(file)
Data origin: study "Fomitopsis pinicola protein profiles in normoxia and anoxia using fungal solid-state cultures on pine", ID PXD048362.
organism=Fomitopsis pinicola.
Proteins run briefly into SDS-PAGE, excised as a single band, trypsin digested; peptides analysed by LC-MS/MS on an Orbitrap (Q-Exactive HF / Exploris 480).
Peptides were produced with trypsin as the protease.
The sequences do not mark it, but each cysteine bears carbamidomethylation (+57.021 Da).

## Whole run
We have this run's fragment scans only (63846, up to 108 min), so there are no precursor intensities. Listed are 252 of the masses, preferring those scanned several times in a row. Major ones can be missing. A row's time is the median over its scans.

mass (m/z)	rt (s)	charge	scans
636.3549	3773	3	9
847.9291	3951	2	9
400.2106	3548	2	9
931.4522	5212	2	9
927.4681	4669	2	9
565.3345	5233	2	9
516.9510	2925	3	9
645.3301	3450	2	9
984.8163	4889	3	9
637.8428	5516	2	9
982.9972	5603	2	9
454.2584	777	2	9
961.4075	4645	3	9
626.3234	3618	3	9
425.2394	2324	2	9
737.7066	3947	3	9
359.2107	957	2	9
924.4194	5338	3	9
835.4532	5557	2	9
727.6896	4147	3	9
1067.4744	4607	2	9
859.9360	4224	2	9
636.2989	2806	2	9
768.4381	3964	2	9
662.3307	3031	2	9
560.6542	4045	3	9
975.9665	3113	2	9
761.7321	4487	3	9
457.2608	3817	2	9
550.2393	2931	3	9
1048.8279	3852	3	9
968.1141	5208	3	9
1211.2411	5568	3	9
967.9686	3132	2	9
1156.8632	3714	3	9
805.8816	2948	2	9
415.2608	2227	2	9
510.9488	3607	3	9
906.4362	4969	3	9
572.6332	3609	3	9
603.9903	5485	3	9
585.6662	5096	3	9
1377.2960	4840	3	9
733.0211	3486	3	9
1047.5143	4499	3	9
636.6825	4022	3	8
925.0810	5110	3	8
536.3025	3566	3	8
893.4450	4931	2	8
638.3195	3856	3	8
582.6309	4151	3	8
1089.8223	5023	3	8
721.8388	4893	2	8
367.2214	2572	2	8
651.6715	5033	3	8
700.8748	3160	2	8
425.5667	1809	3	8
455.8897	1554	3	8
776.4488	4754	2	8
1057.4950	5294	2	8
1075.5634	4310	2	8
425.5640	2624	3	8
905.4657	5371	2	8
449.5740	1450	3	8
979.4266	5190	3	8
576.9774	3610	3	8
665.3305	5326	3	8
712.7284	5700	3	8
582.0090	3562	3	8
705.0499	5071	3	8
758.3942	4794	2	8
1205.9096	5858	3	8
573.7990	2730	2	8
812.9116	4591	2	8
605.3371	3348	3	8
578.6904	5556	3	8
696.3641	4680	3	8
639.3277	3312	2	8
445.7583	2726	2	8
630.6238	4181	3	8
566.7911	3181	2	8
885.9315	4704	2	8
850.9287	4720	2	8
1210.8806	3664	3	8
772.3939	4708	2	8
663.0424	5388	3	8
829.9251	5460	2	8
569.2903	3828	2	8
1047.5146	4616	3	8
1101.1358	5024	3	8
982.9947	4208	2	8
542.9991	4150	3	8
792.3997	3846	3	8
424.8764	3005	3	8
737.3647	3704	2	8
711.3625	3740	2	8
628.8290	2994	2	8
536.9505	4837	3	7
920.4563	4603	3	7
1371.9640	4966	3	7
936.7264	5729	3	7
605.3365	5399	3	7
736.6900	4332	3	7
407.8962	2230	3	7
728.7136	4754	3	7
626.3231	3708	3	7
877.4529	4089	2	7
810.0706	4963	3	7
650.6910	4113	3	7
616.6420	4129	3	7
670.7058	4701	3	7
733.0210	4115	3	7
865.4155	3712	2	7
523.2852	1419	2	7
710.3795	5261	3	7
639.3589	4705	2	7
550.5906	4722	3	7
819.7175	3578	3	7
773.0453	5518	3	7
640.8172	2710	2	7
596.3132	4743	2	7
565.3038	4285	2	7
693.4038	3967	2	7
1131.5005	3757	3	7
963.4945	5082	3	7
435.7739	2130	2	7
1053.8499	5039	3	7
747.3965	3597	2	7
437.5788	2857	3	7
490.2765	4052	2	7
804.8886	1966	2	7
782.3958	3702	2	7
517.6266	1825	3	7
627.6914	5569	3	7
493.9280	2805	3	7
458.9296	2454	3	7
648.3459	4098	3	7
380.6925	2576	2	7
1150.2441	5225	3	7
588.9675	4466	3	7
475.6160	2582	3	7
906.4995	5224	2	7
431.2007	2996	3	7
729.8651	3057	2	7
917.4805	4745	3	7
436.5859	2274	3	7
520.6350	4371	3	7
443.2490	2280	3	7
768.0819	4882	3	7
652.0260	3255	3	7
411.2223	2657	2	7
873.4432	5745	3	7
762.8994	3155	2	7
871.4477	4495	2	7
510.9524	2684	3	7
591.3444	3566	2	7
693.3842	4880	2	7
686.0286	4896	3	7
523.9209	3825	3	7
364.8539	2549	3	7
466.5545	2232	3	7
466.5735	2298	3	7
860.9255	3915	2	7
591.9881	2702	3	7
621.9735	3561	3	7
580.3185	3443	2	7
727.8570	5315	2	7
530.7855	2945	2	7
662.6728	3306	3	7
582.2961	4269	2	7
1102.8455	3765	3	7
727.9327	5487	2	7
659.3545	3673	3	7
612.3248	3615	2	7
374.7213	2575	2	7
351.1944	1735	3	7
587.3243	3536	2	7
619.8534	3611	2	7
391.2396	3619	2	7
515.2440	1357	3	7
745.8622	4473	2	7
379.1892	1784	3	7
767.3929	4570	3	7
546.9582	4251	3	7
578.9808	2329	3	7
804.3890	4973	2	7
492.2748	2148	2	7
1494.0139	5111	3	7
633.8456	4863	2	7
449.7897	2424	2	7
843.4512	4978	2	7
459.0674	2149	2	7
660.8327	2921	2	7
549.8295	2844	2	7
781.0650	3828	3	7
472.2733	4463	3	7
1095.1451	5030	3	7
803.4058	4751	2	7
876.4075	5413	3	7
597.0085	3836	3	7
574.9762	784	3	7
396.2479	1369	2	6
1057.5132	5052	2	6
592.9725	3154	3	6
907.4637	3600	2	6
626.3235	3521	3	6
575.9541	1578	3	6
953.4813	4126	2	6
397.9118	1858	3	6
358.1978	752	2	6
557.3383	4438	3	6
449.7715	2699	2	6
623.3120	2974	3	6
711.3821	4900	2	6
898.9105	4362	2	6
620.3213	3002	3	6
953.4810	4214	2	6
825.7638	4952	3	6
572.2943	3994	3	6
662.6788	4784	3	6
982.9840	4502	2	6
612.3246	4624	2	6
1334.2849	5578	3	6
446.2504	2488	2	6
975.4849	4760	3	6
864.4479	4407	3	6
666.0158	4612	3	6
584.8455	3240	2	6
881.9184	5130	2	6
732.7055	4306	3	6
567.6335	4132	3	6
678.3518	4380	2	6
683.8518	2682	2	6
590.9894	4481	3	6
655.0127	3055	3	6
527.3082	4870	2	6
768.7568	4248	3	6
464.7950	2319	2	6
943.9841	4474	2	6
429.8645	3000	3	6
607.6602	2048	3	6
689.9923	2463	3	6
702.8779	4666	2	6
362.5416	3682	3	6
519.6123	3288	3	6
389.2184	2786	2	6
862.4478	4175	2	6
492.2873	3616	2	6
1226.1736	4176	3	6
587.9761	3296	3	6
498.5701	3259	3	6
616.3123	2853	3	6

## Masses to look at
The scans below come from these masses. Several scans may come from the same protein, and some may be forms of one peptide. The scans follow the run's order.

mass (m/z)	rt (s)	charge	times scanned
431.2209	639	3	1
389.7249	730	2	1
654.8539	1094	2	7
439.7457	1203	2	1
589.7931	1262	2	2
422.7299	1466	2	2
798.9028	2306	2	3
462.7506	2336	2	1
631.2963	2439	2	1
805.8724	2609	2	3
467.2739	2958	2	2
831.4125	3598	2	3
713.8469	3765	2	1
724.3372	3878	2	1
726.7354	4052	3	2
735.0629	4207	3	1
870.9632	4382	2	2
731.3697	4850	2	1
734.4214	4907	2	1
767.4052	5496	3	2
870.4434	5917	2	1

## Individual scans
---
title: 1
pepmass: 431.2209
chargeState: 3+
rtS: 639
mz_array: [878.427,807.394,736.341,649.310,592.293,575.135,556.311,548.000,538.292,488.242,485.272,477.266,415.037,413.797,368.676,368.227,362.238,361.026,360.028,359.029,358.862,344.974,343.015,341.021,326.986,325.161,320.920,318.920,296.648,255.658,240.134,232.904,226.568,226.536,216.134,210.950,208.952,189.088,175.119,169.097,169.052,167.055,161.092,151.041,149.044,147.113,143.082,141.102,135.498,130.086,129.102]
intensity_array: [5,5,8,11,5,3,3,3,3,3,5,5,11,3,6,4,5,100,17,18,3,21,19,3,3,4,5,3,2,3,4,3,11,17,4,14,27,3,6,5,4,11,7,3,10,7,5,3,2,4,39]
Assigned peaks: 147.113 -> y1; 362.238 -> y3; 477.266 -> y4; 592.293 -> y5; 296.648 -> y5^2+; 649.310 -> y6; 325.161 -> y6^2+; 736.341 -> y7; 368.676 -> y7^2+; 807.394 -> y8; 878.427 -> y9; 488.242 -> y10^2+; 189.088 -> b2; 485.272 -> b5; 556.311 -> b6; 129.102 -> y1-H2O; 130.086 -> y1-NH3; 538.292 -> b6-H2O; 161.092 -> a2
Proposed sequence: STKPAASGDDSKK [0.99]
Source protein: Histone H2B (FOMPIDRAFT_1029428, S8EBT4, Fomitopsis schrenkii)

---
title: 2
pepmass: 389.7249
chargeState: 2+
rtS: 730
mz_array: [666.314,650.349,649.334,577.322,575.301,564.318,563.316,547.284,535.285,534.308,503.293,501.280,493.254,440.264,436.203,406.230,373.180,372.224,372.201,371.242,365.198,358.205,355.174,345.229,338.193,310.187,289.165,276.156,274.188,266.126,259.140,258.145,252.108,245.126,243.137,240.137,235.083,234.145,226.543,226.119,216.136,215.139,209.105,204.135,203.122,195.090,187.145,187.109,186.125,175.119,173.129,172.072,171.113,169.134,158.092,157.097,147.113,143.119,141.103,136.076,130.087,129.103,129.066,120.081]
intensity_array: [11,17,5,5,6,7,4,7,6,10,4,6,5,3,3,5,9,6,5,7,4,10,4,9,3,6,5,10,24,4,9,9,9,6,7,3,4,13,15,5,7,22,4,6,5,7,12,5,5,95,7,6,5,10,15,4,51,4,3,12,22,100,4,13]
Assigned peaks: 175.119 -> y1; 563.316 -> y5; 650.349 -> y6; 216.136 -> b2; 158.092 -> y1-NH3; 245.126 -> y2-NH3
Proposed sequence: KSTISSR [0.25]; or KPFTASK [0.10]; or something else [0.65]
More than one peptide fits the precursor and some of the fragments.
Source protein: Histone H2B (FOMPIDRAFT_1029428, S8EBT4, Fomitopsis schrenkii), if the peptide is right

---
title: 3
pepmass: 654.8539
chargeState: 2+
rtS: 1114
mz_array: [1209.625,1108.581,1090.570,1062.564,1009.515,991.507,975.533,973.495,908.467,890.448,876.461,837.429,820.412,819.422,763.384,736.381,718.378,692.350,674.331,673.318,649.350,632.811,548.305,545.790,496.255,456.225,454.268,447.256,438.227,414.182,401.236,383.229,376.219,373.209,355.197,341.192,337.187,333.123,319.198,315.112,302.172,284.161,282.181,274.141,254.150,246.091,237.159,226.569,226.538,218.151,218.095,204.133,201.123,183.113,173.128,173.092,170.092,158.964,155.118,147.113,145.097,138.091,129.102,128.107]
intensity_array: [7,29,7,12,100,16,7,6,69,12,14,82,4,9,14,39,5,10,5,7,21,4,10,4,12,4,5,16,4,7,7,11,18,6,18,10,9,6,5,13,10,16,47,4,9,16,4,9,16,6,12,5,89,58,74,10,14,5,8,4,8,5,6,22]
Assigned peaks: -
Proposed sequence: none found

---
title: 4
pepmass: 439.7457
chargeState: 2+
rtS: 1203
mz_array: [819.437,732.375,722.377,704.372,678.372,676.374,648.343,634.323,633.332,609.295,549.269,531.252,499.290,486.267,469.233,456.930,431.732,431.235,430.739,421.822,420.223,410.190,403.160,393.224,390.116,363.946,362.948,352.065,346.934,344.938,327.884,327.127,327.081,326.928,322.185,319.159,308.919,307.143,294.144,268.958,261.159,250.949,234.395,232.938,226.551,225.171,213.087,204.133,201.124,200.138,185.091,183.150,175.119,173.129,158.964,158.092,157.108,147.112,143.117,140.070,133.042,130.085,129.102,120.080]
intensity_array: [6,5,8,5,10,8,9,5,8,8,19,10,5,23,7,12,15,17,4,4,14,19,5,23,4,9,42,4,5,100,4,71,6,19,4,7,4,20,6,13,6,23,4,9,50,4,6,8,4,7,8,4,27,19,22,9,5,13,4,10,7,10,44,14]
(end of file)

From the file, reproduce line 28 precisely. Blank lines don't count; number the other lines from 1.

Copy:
727.6896	4147	3	9